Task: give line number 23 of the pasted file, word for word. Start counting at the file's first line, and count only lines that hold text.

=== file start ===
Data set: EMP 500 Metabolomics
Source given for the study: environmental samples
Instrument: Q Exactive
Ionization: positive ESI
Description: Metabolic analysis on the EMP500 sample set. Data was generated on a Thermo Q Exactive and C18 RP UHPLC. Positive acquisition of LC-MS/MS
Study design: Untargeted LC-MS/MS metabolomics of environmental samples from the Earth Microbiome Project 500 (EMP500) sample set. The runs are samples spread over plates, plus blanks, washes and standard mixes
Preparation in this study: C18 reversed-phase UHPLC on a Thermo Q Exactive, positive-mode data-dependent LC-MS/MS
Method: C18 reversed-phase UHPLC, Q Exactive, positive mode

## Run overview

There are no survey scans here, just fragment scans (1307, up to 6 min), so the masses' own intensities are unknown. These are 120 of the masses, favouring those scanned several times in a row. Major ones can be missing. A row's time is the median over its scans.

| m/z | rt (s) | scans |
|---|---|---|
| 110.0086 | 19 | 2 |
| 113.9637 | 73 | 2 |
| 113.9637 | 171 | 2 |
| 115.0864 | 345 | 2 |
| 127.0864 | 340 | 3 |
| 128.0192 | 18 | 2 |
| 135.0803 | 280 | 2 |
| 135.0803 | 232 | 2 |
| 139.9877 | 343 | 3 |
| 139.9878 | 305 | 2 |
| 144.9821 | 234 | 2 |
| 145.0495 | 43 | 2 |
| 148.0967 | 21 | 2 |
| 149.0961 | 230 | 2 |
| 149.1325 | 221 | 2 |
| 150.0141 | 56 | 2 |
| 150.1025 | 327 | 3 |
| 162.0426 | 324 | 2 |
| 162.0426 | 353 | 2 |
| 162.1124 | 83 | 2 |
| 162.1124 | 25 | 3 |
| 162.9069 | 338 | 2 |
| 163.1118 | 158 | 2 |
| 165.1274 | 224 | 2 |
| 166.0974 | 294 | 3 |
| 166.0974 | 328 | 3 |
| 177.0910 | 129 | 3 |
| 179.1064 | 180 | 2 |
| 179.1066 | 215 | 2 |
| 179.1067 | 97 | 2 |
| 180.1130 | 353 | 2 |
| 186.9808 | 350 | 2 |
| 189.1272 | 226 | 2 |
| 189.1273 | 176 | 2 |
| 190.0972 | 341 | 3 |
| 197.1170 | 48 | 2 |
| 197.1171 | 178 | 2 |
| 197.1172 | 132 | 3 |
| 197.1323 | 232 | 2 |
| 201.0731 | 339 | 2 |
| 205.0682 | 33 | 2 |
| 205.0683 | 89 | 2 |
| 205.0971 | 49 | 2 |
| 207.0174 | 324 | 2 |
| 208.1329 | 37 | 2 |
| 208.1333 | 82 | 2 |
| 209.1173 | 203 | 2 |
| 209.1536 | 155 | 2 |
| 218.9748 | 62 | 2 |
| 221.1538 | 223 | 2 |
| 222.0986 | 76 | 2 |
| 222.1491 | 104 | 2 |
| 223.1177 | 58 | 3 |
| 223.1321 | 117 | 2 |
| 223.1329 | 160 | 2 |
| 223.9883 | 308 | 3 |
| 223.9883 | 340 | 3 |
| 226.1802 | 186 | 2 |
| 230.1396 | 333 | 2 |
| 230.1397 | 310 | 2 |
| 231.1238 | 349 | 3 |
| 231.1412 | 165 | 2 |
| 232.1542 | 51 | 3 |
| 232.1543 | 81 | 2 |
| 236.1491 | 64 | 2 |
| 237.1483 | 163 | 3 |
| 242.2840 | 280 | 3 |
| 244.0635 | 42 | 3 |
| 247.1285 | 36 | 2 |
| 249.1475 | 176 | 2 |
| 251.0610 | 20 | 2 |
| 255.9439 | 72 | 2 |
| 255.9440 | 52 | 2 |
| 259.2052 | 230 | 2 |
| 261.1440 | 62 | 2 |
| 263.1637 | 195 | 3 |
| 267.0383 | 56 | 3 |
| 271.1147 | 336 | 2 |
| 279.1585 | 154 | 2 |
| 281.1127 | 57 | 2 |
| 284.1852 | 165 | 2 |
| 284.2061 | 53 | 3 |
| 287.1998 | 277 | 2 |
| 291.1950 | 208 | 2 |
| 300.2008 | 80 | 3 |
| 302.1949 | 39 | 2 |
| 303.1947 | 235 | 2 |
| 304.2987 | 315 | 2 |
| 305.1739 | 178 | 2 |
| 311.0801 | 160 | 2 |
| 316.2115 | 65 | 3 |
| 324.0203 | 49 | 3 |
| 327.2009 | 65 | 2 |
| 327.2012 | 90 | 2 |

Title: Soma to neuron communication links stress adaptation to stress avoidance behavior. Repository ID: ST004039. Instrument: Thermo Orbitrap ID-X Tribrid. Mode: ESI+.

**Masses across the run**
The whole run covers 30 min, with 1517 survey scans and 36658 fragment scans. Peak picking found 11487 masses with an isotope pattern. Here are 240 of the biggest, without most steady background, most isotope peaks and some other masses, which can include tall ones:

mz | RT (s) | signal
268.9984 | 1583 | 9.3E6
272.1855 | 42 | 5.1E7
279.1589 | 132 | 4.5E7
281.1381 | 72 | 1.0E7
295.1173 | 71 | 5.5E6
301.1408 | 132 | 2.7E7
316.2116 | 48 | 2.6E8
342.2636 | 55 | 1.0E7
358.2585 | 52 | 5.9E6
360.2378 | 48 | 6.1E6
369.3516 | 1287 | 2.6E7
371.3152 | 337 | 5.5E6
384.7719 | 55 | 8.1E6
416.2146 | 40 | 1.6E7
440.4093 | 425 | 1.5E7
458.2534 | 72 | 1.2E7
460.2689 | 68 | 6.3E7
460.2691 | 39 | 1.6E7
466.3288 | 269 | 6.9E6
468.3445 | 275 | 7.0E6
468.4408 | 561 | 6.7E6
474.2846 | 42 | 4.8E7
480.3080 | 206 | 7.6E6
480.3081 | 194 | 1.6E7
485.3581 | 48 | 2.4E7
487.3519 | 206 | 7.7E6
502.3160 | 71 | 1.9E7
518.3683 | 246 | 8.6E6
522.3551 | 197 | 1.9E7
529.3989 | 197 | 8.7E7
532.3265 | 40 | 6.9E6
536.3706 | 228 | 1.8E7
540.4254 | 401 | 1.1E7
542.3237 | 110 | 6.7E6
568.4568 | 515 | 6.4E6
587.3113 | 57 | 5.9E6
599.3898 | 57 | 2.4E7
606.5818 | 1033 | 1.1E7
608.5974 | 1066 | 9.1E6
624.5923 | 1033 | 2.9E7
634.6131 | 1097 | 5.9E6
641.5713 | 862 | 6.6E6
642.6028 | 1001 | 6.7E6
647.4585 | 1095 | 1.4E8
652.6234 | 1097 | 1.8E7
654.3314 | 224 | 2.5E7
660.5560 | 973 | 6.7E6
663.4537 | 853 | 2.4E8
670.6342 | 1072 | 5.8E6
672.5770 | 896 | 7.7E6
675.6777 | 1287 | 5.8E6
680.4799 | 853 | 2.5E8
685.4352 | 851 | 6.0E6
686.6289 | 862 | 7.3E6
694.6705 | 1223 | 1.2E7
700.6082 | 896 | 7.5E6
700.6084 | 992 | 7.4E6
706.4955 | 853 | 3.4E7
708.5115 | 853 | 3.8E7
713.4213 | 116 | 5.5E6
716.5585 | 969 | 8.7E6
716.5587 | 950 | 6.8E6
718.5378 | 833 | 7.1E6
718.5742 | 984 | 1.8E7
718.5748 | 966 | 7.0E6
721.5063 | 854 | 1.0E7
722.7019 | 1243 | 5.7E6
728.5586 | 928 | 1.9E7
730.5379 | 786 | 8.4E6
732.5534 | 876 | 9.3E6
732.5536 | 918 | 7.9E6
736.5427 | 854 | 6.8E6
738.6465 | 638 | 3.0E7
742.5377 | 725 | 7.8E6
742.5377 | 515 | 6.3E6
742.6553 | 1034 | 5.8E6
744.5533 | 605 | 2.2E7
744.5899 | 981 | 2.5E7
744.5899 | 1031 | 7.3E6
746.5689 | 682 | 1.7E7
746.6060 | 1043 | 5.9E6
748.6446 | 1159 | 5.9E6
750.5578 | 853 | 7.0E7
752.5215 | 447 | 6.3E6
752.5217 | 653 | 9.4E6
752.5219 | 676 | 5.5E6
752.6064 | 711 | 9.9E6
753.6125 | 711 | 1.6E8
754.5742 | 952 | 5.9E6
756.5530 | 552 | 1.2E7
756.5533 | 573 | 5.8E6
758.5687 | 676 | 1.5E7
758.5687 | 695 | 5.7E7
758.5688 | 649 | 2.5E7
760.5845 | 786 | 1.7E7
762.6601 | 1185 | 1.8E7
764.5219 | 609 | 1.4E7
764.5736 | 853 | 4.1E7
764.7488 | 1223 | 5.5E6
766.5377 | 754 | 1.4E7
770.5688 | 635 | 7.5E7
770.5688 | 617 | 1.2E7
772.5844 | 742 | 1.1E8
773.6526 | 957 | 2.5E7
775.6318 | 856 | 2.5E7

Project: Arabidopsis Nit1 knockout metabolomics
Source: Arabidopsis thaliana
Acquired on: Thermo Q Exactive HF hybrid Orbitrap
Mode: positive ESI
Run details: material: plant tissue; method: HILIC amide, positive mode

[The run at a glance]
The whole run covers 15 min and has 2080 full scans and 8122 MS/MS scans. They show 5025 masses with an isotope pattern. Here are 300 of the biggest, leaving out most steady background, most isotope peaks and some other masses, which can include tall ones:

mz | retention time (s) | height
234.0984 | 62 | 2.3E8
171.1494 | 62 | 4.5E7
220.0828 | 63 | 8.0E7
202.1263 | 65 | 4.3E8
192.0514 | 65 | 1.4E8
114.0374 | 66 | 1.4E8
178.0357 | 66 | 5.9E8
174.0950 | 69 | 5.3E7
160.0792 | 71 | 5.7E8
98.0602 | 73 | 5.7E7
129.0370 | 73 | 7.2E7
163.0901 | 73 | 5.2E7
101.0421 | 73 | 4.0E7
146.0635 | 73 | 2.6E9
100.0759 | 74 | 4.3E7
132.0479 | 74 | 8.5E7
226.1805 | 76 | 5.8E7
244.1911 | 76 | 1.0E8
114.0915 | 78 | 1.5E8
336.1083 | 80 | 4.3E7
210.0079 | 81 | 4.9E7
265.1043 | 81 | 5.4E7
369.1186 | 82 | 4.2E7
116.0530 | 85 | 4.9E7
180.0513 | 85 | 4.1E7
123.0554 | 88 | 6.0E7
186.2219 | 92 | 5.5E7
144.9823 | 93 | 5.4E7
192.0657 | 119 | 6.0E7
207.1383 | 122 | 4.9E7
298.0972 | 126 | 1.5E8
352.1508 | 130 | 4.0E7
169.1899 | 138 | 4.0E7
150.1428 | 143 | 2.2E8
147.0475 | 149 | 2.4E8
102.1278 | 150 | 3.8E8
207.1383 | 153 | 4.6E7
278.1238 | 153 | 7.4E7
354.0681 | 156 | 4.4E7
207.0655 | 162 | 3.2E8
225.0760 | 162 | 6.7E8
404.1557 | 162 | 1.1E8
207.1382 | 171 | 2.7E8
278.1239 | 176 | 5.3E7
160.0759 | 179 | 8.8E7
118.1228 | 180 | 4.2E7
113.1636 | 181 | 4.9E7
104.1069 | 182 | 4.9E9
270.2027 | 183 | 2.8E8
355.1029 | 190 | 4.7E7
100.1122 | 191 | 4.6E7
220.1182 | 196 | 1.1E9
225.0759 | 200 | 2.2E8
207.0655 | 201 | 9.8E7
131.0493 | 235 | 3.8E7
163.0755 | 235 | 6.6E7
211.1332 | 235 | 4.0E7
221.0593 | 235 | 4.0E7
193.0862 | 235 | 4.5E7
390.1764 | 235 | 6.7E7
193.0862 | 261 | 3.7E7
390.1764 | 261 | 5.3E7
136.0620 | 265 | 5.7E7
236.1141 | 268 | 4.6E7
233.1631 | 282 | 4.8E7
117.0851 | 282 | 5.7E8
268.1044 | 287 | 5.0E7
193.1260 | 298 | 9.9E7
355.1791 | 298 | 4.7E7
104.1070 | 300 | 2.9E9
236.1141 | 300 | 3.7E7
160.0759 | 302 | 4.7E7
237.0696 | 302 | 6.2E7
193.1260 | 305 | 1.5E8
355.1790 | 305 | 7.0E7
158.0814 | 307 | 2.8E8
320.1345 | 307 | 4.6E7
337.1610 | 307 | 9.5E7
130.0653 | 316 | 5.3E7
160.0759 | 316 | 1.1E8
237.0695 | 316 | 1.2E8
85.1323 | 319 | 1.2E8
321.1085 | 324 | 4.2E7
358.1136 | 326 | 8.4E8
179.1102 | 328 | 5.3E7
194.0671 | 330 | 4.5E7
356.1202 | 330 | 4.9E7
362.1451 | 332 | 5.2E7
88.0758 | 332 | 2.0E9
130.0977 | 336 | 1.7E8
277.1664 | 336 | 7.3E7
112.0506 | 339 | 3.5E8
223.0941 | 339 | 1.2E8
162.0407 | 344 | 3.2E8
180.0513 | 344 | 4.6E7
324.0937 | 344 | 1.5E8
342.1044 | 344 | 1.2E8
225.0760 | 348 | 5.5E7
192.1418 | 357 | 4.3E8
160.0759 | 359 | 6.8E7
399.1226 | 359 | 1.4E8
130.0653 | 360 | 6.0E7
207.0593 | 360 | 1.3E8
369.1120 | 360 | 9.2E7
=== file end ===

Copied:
| 144.9821 | 234 | 2 |